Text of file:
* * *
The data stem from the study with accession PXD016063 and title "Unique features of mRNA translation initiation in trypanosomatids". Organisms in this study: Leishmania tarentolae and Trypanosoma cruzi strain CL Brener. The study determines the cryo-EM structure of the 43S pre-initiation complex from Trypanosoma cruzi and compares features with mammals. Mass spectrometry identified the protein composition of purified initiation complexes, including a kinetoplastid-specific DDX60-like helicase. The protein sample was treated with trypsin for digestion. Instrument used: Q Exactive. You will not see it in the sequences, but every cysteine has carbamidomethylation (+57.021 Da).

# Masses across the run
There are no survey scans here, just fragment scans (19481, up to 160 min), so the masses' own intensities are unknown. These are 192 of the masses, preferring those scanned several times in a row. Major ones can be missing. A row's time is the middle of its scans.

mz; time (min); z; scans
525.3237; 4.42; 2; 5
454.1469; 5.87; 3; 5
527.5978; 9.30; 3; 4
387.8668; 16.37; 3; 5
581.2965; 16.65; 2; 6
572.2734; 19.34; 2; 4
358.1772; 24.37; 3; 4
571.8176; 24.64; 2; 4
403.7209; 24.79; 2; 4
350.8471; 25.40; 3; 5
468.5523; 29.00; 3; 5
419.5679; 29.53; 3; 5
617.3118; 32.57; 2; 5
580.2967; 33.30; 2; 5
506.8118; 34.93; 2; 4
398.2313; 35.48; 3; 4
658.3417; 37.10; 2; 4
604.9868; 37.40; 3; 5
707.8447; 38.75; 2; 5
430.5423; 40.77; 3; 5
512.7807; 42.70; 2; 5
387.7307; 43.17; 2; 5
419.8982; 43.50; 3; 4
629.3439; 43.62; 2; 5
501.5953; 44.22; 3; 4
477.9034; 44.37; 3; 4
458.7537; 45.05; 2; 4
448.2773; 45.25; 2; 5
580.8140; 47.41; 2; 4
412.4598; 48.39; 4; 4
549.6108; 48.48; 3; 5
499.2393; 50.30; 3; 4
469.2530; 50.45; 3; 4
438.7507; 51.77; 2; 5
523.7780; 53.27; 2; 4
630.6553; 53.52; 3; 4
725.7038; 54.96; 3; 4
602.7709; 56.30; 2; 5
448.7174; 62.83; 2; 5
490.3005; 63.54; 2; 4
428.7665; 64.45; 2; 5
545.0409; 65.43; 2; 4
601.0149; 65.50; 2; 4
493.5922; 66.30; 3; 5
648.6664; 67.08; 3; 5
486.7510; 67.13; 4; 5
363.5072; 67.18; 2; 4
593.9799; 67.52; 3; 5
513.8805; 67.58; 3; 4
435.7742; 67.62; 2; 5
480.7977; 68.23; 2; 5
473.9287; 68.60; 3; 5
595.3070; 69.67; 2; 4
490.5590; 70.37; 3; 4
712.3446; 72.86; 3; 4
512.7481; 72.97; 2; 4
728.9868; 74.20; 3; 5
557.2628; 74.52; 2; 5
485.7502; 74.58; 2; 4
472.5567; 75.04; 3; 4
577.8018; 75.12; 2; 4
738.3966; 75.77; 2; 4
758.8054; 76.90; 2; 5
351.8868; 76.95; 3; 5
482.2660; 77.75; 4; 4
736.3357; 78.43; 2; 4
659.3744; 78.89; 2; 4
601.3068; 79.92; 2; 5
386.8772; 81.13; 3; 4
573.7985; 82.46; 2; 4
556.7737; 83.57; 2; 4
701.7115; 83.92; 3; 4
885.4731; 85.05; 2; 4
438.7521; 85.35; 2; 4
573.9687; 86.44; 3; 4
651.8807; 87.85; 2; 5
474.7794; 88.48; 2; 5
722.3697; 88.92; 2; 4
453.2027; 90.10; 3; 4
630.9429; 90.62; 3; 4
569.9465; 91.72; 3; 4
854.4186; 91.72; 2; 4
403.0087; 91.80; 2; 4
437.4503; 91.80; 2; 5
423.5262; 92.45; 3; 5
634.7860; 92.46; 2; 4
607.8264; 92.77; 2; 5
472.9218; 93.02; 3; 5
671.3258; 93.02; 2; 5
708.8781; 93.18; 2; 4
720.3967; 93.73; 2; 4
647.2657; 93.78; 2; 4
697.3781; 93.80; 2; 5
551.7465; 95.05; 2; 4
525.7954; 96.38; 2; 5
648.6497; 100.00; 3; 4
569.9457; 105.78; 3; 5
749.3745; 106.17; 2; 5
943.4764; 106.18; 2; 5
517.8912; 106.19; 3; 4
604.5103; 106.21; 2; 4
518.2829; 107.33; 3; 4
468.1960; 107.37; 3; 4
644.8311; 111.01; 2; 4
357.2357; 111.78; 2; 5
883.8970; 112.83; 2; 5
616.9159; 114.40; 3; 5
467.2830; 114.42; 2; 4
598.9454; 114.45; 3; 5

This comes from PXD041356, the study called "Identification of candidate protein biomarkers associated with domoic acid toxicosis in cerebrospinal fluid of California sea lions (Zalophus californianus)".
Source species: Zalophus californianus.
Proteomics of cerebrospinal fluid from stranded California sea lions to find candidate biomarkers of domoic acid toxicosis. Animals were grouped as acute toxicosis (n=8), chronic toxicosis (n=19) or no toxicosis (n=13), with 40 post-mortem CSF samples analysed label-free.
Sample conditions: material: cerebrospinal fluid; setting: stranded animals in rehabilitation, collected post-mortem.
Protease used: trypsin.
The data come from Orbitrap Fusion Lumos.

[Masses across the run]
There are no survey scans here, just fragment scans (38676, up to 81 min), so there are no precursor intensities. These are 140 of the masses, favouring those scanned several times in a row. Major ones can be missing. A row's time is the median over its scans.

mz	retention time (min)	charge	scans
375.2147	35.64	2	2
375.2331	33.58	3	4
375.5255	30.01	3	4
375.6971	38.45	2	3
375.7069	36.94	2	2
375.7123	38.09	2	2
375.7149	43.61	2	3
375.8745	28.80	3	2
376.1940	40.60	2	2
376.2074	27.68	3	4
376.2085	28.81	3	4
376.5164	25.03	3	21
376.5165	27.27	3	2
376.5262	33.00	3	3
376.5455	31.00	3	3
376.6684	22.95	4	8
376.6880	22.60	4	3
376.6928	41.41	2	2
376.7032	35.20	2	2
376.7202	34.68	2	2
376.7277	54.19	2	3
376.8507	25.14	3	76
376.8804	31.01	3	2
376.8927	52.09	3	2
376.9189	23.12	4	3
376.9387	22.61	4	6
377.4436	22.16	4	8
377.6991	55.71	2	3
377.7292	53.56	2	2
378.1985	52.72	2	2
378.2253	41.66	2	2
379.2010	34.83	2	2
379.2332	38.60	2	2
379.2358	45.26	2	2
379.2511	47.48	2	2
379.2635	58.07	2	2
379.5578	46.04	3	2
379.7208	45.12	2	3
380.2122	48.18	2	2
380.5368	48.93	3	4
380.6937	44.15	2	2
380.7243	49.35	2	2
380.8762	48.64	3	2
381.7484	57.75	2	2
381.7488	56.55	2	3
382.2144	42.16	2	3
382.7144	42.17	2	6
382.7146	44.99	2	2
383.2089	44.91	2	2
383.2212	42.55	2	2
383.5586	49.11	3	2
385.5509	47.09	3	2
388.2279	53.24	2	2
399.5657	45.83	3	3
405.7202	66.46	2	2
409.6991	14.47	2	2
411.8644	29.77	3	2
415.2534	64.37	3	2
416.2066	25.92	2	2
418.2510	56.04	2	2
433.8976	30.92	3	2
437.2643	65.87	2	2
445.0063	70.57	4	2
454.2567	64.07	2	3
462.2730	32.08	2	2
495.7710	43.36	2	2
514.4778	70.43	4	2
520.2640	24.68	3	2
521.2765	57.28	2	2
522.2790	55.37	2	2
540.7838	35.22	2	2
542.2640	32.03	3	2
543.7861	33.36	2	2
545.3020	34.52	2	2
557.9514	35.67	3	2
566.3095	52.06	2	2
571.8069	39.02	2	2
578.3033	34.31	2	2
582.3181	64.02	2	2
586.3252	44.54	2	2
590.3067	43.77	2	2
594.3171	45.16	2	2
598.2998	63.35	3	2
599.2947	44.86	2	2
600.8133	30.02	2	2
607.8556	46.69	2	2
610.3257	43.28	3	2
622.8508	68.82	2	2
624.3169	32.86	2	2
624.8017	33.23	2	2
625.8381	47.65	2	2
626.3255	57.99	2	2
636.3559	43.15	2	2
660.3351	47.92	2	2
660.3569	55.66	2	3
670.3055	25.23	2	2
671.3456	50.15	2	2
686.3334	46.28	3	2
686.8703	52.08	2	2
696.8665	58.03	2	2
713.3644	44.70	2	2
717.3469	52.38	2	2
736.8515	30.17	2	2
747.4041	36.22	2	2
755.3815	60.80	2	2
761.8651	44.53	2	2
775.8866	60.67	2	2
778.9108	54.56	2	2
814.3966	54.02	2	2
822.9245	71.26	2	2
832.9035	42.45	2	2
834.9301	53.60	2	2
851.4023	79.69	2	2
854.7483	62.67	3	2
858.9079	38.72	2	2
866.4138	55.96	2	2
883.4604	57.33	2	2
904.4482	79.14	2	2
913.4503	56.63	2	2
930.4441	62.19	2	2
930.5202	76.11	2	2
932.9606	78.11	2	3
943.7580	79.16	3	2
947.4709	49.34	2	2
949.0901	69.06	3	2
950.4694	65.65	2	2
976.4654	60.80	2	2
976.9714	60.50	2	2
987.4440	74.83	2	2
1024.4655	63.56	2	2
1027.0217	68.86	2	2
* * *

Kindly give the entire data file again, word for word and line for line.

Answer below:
The data stem from the study with accession PXD016063 and title "Unique features of mRNA translation initiation in trypanosomatids". Organisms in this study: Leishmania tarentolae and Trypanosoma cruzi strain CL Brener. The study determines the cryo-EM structure of the 43S pre-initiation complex from Trypanosoma cruzi and compares features with mammals. Mass spectrometry identified the protein composition of purified initiation complexes, including a kinetoplastid-specific DDX60-like helicase. The protein sample was treated with trypsin for digestion. Instrument used: Q Exactive. You will not see it in the sequences, but every cysteine has carbamidomethylation (+57.021 Da).

# Masses across the run
There are no survey scans here, just fragment scans (19481, up to 160 min), so the masses' own intensities are unknown. These are 192 of the masses, preferring those scanned several times in a row. Major ones can be missing. A row's time is the middle of its scans.

mz; time (min); z; scans
525.3237; 4.42; 2; 5
454.1469; 5.87; 3; 5
527.5978; 9.30; 3; 4
387.8668; 16.37; 3; 5
581.2965; 16.65; 2; 6
572.2734; 19.34; 2; 4
358.1772; 24.37; 3; 4
571.8176; 24.64; 2; 4
403.7209; 24.79; 2; 4
350.8471; 25.40; 3; 5
468.5523; 29.00; 3; 5
419.5679; 29.53; 3; 5
617.3118; 32.57; 2; 5
580.2967; 33.30; 2; 5
506.8118; 34.93; 2; 4
398.2313; 35.48; 3; 4
658.3417; 37.10; 2; 4
604.9868; 37.40; 3; 5
707.8447; 38.75; 2; 5
430.5423; 40.77; 3; 5
512.7807; 42.70; 2; 5
387.7307; 43.17; 2; 5
419.8982; 43.50; 3; 4
629.3439; 43.62; 2; 5
501.5953; 44.22; 3; 4
477.9034; 44.37; 3; 4
458.7537; 45.05; 2; 4
448.2773; 45.25; 2; 5
580.8140; 47.41; 2; 4
412.4598; 48.39; 4; 4
549.6108; 48.48; 3; 5
499.2393; 50.30; 3; 4
469.2530; 50.45; 3; 4
438.7507; 51.77; 2; 5
523.7780; 53.27; 2; 4
630.6553; 53.52; 3; 4
725.7038; 54.96; 3; 4
602.7709; 56.30; 2; 5
448.7174; 62.83; 2; 5
490.3005; 63.54; 2; 4
428.7665; 64.45; 2; 5
545.0409; 65.43; 2; 4
601.0149; 65.50; 2; 4
493.5922; 66.30; 3; 5
648.6664; 67.08; 3; 5
486.7510; 67.13; 4; 5
363.5072; 67.18; 2; 4
593.9799; 67.52; 3; 5
513.8805; 67.58; 3; 4
435.7742; 67.62; 2; 5
480.7977; 68.23; 2; 5
473.9287; 68.60; 3; 5
595.3070; 69.67; 2; 4
490.5590; 70.37; 3; 4
712.3446; 72.86; 3; 4
512.7481; 72.97; 2; 4
728.9868; 74.20; 3; 5
557.2628; 74.52; 2; 5
485.7502; 74.58; 2; 4
472.5567; 75.04; 3; 4
577.8018; 75.12; 2; 4
738.3966; 75.77; 2; 4
758.8054; 76.90; 2; 5
351.8868; 76.95; 3; 5
482.2660; 77.75; 4; 4
736.3357; 78.43; 2; 4
659.3744; 78.89; 2; 4
601.3068; 79.92; 2; 5
386.8772; 81.13; 3; 4
573.7985; 82.46; 2; 4
556.7737; 83.57; 2; 4
701.7115; 83.92; 3; 4
885.4731; 85.05; 2; 4
438.7521; 85.35; 2; 4
573.9687; 86.44; 3; 4
651.8807; 87.85; 2; 5
474.7794; 88.48; 2; 5
722.3697; 88.92; 2; 4
453.2027; 90.10; 3; 4
630.9429; 90.62; 3; 4
569.9465; 91.72; 3; 4
854.4186; 91.72; 2; 4
403.0087; 91.80; 2; 4
437.4503; 91.80; 2; 5
423.5262; 92.45; 3; 5
634.7860; 92.46; 2; 4
607.8264; 92.77; 2; 5
472.9218; 93.02; 3; 5
671.3258; 93.02; 2; 5
708.8781; 93.18; 2; 4
720.3967; 93.73; 2; 4
647.2657; 93.78; 2; 4
697.3781; 93.80; 2; 5
551.7465; 95.05; 2; 4
525.7954; 96.38; 2; 5
648.6497; 100.00; 3; 4
569.9457; 105.78; 3; 5
749.3745; 106.17; 2; 5
943.4764; 106.18; 2; 5
517.8912; 106.19; 3; 4
604.5103; 106.21; 2; 4
518.2829; 107.33; 3; 4
468.1960; 107.37; 3; 4
644.8311; 111.01; 2; 4
357.2357; 111.78; 2; 5
883.8970; 112.83; 2; 5
616.9159; 114.40; 3; 5
467.2830; 114.42; 2; 4
598.9454; 114.45; 3; 5

This comes from PXD041356, the study called "Identification of candidate protein biomarkers associated with domoic acid toxicosis in cerebrospinal fluid of California sea lions (Zalophus californianus)".
Source species: Zalophus californianus.
Proteomics of cerebrospinal fluid from stranded California sea lions to find candidate biomarkers of domoic acid toxicosis. Animals were grouped as acute toxicosis (n=8), chronic toxicosis (n=19) or no toxicosis (n=13), with 40 post-mortem CSF samples analysed label-free.
Sample conditions: material: cerebrospinal fluid; setting: stranded animals in rehabilitation, collected post-mortem.
Protease used: trypsin.
The data come from Orbitrap Fusion Lumos.

[Masses across the run]
There are no survey scans here, just fragment scans (38676, up to 81 min), so there are no precursor intensities. These are 140 of the masses, favouring those scanned several times in a row. Major ones can be missing. A row's time is the median over its scans.

mz	retention time (min)	charge	scans
375.2147	35.64	2	2
375.2331	33.58	3	4
375.5255	30.01	3	4
375.6971	38.45	2	3
375.7069	36.94	2	2
375.7123	38.09	2	2
375.7149	43.61	2	3
375.8745	28.80	3	2
376.1940	40.60	2	2
376.2074	27.68	3	4
376.2085	28.81	3	4
376.5164	25.03	3	21
376.5165	27.27	3	2
376.5262	33.00	3	3
376.5455	31.00	3	3
376.6684	22.95	4	8
376.6880	22.60	4	3
376.6928	41.41	2	2
376.7032	35.20	2	2
376.7202	34.68	2	2
376.7277	54.19	2	3
376.8507	25.14	3	76
376.8804	31.01	3	2
376.8927	52.09	3	2
376.9189	23.12	4	3
376.9387	22.61	4	6
377.4436	22.16	4	8
377.6991	55.71	2	3
377.7292	53.56	2	2
378.1985	52.72	2	2
378.2253	41.66	2	2
379.2010	34.83	2	2
379.2332	38.60	2	2
379.2358	45.26	2	2
379.2511	47.48	2	2
379.2635	58.07	2	2
379.5578	46.04	3	2
379.7208	45.12	2	3
380.2122	48.18	2	2
380.5368	48.93	3	4
380.6937	44.15	2	2
380.7243	49.35	2	2
380.8762	48.64	3	2
381.7484	57.75	2	2
381.7488	56.55	2	3
382.2144	42.16	2	3
382.7144	42.17	2	6
382.7146	44.99	2	2
383.2089	44.91	2	2
383.2212	42.55	2	2
383.5586	49.11	3	2
385.5509	47.09	3	2
388.2279	53.24	2	2
399.5657	45.83	3	3
405.7202	66.46	2	2
409.6991	14.47	2	2
411.8644	29.77	3	2
415.2534	64.37	3	2
416.2066	25.92	2	2
418.2510	56.04	2	2
433.8976	30.92	3	2
437.2643	65.87	2	2
445.0063	70.57	4	2
454.2567	64.07	2	3
462.2730	32.08	2	2
495.7710	43.36	2	2
514.4778	70.43	4	2
520.2640	24.68	3	2
521.2765	57.28	2	2
522.2790	55.37	2	2
540.7838	35.22	2	2
542.2640	32.03	3	2
543.7861	33.36	2	2
545.3020	34.52	2	2
557.9514	35.67	3	2
566.3095	52.06	2	2
571.8069	39.02	2	2
578.3033	34.31	2	2
582.3181	64.02	2	2
586.3252	44.54	2	2
590.3067	43.77	2	2
594.3171	45.16	2	2
598.2998	63.35	3	2
599.2947	44.86	2	2
600.8133	30.02	2	2
607.8556	46.69	2	2
610.3257	43.28	3	2
622.8508	68.82	2	2
624.3169	32.86	2	2
624.8017	33.23	2	2
625.8381	47.65	2	2
626.3255	57.99	2	2
636.3559	43.15	2	2
660.3351	47.92	2	2
660.3569	55.66	2	3
670.3055	25.23	2	2
671.3456	50.15	2	2
686.3334	46.28	3	2
686.8703	52.08	2	2
696.8665	58.03	2	2
713.3644	44.70	2	2
717.3469	52.38	2	2
736.8515	30.17	2	2
747.4041	36.22	2	2
755.3815	60.80	2	2
761.8651	44.53	2	2
775.8866	60.67	2	2
778.9108	54.56	2	2
814.3966	54.02	2	2
822.9245	71.26	2	2
832.9035	42.45	2	2
834.9301	53.60	2	2
851.4023	79.69	2	2
854.7483	62.67	3	2
858.9079	38.72	2	2
866.4138	55.96	2	2
883.4604	57.33	2	2
904.4482	79.14	2	2
913.4503	56.63	2	2
930.4441	62.19	2	2
930.5202	76.11	2	2
932.9606	78.11	2	3
943.7580	79.16	3	2
947.4709	49.34	2	2
949.0901	69.06	3	2
950.4694	65.65	2	2
976.4654	60.80	2	2
976.9714	60.50	2	2
987.4440	74.83	2	2
1024.4655	63.56	2	2
1027.0217	68.86	2	2